Nail Art Novices: This Is The Easiest Design To Master At Home (Promise!)
Jamie Schneider is the Beauty & Wellness Editor at mindbodygreen, covering beauty and wellness. She has a B.A. in Organizational Studies and English from the University of Michigan, and her work has appeared in Coveteur, The Chill Times, and Wyld Skincare.
While nail art sounds dreamy in theory, not everyone can craft expert-level masterpieces on such a tiny canvas. Of course, I'm metaphorically raising my hand: Let's just say my nail art skills lean toward, well, very abstract. I find it difficult to paint on one color without Jackson Pollock–esque splotches on my finger pads and cuticles, let alone wield multiple shades.
So when I attended a virtual nail art workshop with sundays—a nail-care brand focused on wellness—I wasn't expecting to fall in love with my design. And yet, I was pleasantly surprised! The tutorial was quite minimal, even for a nail art novice like me, and I caught myself fluttering my fingers the next day, marveling at my freshly manicured tips.
Behold, the easiest nail design ever: Let Mytien Le, nail specialist at sundays, walk you through.
An evil eye nail art tutorial.
The evil eye symbol spans a variety of cultures and religions, typically adorned as a charm or amulet as a protective measure against misfortune or injury. "[When you] put the evil eye on your hand, it can bring something positive to your daily life," says Amy Lin, founder of sundays. "And when you look down, you're uplifting yourself."
And it's oh-so-easy to create, even on your nail plate. Here's what you'll need:
First things first: Clip and file your nails to your desired shape. Techniques vary depending on the tips you're gunning for (see them all here), but some maintenance is key before painting with polish. After shaping your nails, gently push the cuticles back with your tool of choice (to make the polish last longer, says Le), and massage an oil into those nailbeds.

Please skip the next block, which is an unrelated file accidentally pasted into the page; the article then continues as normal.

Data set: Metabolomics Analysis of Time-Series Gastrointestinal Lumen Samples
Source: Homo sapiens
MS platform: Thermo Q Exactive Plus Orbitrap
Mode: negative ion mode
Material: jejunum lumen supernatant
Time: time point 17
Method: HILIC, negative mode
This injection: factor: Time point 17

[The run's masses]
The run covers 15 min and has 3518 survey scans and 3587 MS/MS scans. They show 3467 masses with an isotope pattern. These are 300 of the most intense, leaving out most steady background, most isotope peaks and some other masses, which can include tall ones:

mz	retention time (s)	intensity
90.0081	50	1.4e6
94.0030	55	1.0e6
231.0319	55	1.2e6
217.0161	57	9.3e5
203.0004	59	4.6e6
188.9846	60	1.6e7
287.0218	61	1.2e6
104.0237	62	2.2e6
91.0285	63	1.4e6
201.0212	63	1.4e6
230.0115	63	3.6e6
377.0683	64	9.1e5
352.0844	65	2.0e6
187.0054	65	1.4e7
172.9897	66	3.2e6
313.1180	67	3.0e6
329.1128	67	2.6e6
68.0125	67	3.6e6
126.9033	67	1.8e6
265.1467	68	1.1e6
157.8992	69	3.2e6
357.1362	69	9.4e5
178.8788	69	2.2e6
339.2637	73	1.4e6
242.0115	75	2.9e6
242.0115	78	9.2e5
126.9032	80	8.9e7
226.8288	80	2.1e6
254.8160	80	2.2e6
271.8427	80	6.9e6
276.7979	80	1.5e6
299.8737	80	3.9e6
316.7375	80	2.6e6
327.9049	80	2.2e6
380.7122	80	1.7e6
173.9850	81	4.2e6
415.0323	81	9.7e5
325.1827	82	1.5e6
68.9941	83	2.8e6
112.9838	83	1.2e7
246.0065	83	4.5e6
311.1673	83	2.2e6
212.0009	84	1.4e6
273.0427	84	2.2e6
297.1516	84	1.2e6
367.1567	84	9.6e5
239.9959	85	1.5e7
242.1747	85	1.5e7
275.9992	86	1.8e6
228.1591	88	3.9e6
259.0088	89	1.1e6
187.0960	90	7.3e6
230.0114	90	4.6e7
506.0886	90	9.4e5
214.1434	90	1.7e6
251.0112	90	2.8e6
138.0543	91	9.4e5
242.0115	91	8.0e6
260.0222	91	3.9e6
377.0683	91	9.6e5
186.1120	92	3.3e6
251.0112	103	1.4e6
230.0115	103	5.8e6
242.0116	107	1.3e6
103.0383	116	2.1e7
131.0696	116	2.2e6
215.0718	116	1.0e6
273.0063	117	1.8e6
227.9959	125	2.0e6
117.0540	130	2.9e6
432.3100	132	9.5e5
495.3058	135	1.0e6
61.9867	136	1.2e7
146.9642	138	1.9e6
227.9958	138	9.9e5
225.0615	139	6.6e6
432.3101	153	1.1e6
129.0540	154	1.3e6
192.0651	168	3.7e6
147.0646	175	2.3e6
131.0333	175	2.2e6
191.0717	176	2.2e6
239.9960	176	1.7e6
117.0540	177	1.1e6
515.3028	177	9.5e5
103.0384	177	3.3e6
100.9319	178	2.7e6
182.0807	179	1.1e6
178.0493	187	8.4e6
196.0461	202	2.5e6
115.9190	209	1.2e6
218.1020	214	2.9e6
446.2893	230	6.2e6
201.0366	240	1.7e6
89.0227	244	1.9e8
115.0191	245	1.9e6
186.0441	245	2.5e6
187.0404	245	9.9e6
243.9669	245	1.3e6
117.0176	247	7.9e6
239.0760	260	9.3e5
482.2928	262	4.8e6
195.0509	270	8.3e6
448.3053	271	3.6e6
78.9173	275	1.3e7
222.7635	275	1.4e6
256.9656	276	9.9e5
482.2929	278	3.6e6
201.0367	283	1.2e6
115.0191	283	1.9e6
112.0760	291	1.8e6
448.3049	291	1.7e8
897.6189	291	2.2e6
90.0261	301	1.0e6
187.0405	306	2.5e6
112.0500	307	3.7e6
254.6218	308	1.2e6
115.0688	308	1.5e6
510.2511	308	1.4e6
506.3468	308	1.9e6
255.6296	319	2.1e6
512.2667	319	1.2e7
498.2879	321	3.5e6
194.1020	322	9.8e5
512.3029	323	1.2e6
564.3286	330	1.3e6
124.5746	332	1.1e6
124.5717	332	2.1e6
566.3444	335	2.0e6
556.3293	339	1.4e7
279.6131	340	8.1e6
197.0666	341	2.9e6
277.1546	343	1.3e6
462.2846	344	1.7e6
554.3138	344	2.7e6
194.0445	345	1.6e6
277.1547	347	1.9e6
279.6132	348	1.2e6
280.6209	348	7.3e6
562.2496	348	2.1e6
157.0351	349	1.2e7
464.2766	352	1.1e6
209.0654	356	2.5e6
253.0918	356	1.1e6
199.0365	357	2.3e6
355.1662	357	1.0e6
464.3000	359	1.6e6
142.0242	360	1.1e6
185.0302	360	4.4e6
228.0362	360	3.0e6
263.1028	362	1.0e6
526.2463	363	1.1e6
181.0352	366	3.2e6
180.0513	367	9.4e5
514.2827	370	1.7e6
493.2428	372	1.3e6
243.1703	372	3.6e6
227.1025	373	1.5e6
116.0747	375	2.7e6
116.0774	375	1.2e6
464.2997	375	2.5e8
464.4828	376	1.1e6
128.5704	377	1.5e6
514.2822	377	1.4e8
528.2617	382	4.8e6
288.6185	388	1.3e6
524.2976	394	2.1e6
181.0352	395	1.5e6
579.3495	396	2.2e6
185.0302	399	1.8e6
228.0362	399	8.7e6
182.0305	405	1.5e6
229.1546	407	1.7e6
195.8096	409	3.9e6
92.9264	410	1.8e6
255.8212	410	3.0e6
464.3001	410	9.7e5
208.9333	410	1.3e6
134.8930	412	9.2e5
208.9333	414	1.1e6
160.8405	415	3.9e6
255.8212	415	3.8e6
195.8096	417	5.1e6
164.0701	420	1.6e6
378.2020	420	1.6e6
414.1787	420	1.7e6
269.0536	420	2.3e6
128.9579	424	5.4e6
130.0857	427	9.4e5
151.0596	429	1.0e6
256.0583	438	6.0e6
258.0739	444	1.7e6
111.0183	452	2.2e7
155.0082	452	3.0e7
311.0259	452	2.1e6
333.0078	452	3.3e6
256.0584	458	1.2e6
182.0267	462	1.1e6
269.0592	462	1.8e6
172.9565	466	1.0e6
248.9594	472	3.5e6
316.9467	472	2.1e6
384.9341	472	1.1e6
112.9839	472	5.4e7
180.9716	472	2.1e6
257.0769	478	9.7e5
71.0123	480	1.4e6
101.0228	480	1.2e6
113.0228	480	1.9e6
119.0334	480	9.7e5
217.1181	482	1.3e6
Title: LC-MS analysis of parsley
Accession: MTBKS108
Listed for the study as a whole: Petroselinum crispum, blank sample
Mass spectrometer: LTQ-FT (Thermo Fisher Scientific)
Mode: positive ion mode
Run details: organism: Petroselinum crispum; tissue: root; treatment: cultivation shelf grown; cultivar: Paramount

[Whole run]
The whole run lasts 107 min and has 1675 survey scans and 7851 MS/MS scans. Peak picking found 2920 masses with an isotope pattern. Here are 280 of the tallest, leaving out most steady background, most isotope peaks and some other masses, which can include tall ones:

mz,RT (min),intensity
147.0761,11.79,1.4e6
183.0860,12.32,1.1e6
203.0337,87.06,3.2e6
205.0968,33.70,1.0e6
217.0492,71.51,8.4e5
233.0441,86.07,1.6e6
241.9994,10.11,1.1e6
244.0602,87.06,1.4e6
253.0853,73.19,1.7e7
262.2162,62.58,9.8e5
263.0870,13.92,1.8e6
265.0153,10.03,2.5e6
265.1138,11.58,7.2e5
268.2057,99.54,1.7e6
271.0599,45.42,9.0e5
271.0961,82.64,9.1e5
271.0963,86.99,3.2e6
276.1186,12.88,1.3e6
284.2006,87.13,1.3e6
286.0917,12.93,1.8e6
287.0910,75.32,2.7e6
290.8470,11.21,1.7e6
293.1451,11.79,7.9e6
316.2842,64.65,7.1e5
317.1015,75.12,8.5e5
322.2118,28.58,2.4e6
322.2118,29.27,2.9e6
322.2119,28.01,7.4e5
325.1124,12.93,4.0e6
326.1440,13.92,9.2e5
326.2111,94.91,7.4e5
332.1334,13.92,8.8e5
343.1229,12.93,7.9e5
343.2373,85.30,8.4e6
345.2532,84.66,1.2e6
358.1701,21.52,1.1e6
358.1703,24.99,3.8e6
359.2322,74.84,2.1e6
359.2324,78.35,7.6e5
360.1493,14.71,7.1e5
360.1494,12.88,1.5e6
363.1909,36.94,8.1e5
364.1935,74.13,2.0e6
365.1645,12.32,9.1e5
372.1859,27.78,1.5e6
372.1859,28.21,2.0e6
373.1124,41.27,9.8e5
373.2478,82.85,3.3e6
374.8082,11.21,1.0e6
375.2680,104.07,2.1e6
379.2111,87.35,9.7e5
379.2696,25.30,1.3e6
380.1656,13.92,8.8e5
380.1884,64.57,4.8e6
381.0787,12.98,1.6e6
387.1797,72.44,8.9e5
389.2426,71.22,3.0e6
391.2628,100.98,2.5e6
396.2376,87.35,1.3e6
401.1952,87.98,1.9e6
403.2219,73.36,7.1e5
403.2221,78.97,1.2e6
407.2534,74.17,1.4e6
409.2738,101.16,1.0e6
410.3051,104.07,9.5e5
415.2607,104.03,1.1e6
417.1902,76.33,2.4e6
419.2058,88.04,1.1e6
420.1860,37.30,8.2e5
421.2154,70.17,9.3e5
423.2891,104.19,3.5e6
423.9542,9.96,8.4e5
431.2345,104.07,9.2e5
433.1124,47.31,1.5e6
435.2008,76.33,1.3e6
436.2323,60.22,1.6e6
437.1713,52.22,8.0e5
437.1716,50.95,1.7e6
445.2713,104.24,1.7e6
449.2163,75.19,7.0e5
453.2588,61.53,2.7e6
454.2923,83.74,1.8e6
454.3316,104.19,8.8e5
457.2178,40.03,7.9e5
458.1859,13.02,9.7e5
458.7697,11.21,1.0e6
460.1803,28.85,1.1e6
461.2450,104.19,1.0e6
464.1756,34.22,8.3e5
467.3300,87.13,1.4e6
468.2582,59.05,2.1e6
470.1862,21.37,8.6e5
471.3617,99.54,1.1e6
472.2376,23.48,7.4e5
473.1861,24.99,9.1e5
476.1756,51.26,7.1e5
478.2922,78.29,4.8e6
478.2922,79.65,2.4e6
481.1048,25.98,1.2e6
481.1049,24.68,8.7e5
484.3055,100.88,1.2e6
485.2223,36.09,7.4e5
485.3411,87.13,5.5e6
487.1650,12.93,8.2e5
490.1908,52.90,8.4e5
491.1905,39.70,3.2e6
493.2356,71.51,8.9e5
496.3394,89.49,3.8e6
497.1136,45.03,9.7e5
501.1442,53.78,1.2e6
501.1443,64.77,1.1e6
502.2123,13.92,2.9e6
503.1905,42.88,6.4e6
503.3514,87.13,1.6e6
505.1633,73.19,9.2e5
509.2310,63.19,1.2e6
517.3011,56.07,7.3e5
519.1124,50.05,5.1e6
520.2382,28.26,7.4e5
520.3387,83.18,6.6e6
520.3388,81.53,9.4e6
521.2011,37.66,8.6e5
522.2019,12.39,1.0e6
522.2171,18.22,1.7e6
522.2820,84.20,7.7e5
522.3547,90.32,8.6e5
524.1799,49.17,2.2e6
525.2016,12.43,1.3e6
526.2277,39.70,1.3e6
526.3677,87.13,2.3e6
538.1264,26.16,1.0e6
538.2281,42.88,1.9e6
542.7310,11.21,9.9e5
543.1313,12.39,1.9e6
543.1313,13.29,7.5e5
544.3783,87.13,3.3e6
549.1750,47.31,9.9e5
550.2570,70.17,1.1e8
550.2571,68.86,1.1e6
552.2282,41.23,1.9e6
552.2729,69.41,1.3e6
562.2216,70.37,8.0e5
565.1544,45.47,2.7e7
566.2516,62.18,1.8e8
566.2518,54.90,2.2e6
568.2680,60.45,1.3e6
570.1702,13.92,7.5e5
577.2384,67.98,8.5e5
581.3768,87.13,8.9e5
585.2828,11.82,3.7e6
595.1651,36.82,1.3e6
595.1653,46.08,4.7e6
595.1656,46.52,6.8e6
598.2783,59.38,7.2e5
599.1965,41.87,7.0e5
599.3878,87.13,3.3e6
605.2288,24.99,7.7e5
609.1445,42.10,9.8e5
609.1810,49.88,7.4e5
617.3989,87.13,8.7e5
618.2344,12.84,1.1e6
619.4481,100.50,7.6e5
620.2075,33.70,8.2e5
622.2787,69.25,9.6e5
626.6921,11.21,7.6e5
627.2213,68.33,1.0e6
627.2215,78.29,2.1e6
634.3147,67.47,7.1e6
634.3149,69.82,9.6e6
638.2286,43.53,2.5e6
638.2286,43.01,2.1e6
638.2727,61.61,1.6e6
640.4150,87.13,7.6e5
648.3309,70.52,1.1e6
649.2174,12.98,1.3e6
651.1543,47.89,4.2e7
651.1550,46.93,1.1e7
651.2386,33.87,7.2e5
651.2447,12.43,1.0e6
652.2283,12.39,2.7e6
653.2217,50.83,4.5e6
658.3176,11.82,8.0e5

On to the actual painting bit: Apply your base coat (this hydrating number makes your nails super strong), and let it dry for a moment before painting on your first coat of white paint. Now, an opaque white shade may look streaky on the nail plate at first, sort of like you have vertical ridges, but Le says not to worry: "The second coat will even it out," she notes. Rather, if you layer on globs of polish, your coat will just take longer to dry.
After painting your digits white (allow them to dry for two to three minutes between coats), let your nails dry for five to 10 minutes before attempting the nail art—otherwise, your base color will dent or two polish colors will bleed together.
Now, for the design steps:
- Grab three nail art tools, ideally all different sizes. A dotting set (like this option) might make the job a touch easier, but you can use whatever small, rounded tool you have in your household. According to Le, a wooden stick or ballpoint pen can work, or you can even use the end of a small makeup brush.
- Grab a small ceramic or glass plate to use as a palette (the polish will just bleed through a paper towel or napkin), and dot a heaping glob of each color onto the surface. You should have a blue, black, and white spot—make sure they don't fuse together.
- Dip your largest dotting tool into the blue polish, and gently dot the color onto the nail plate. Then dip your medium-size tool into the white polish and create a smaller white spot on top of each blue circle. Finally, dip your smallest tool into the black polish and lightly tap it on each white dot to create the pupil.
- Repeat on your other nails, if you like: You can either choose one finger to feature the evil eye, or you can stamp one on each nail—artists' choice.
- Let your fingers dry for at least five minutes, then apply a glaze of top coat to form a shiny lacquer.
Jamie Schneider is the Beauty & Wellness Editor at mindbodygreen. She has a B.A. in Organizational Studies and English from the University of Michigan, and her work has appeared in Coveteur, The Chill Times, and Wyld Skincare. In her role at mbg, she reports on everything from the top beauty industry trends, to the gut-skin connection and the microbiome, to the latest expert makeup hacks. She currently lives in New York City.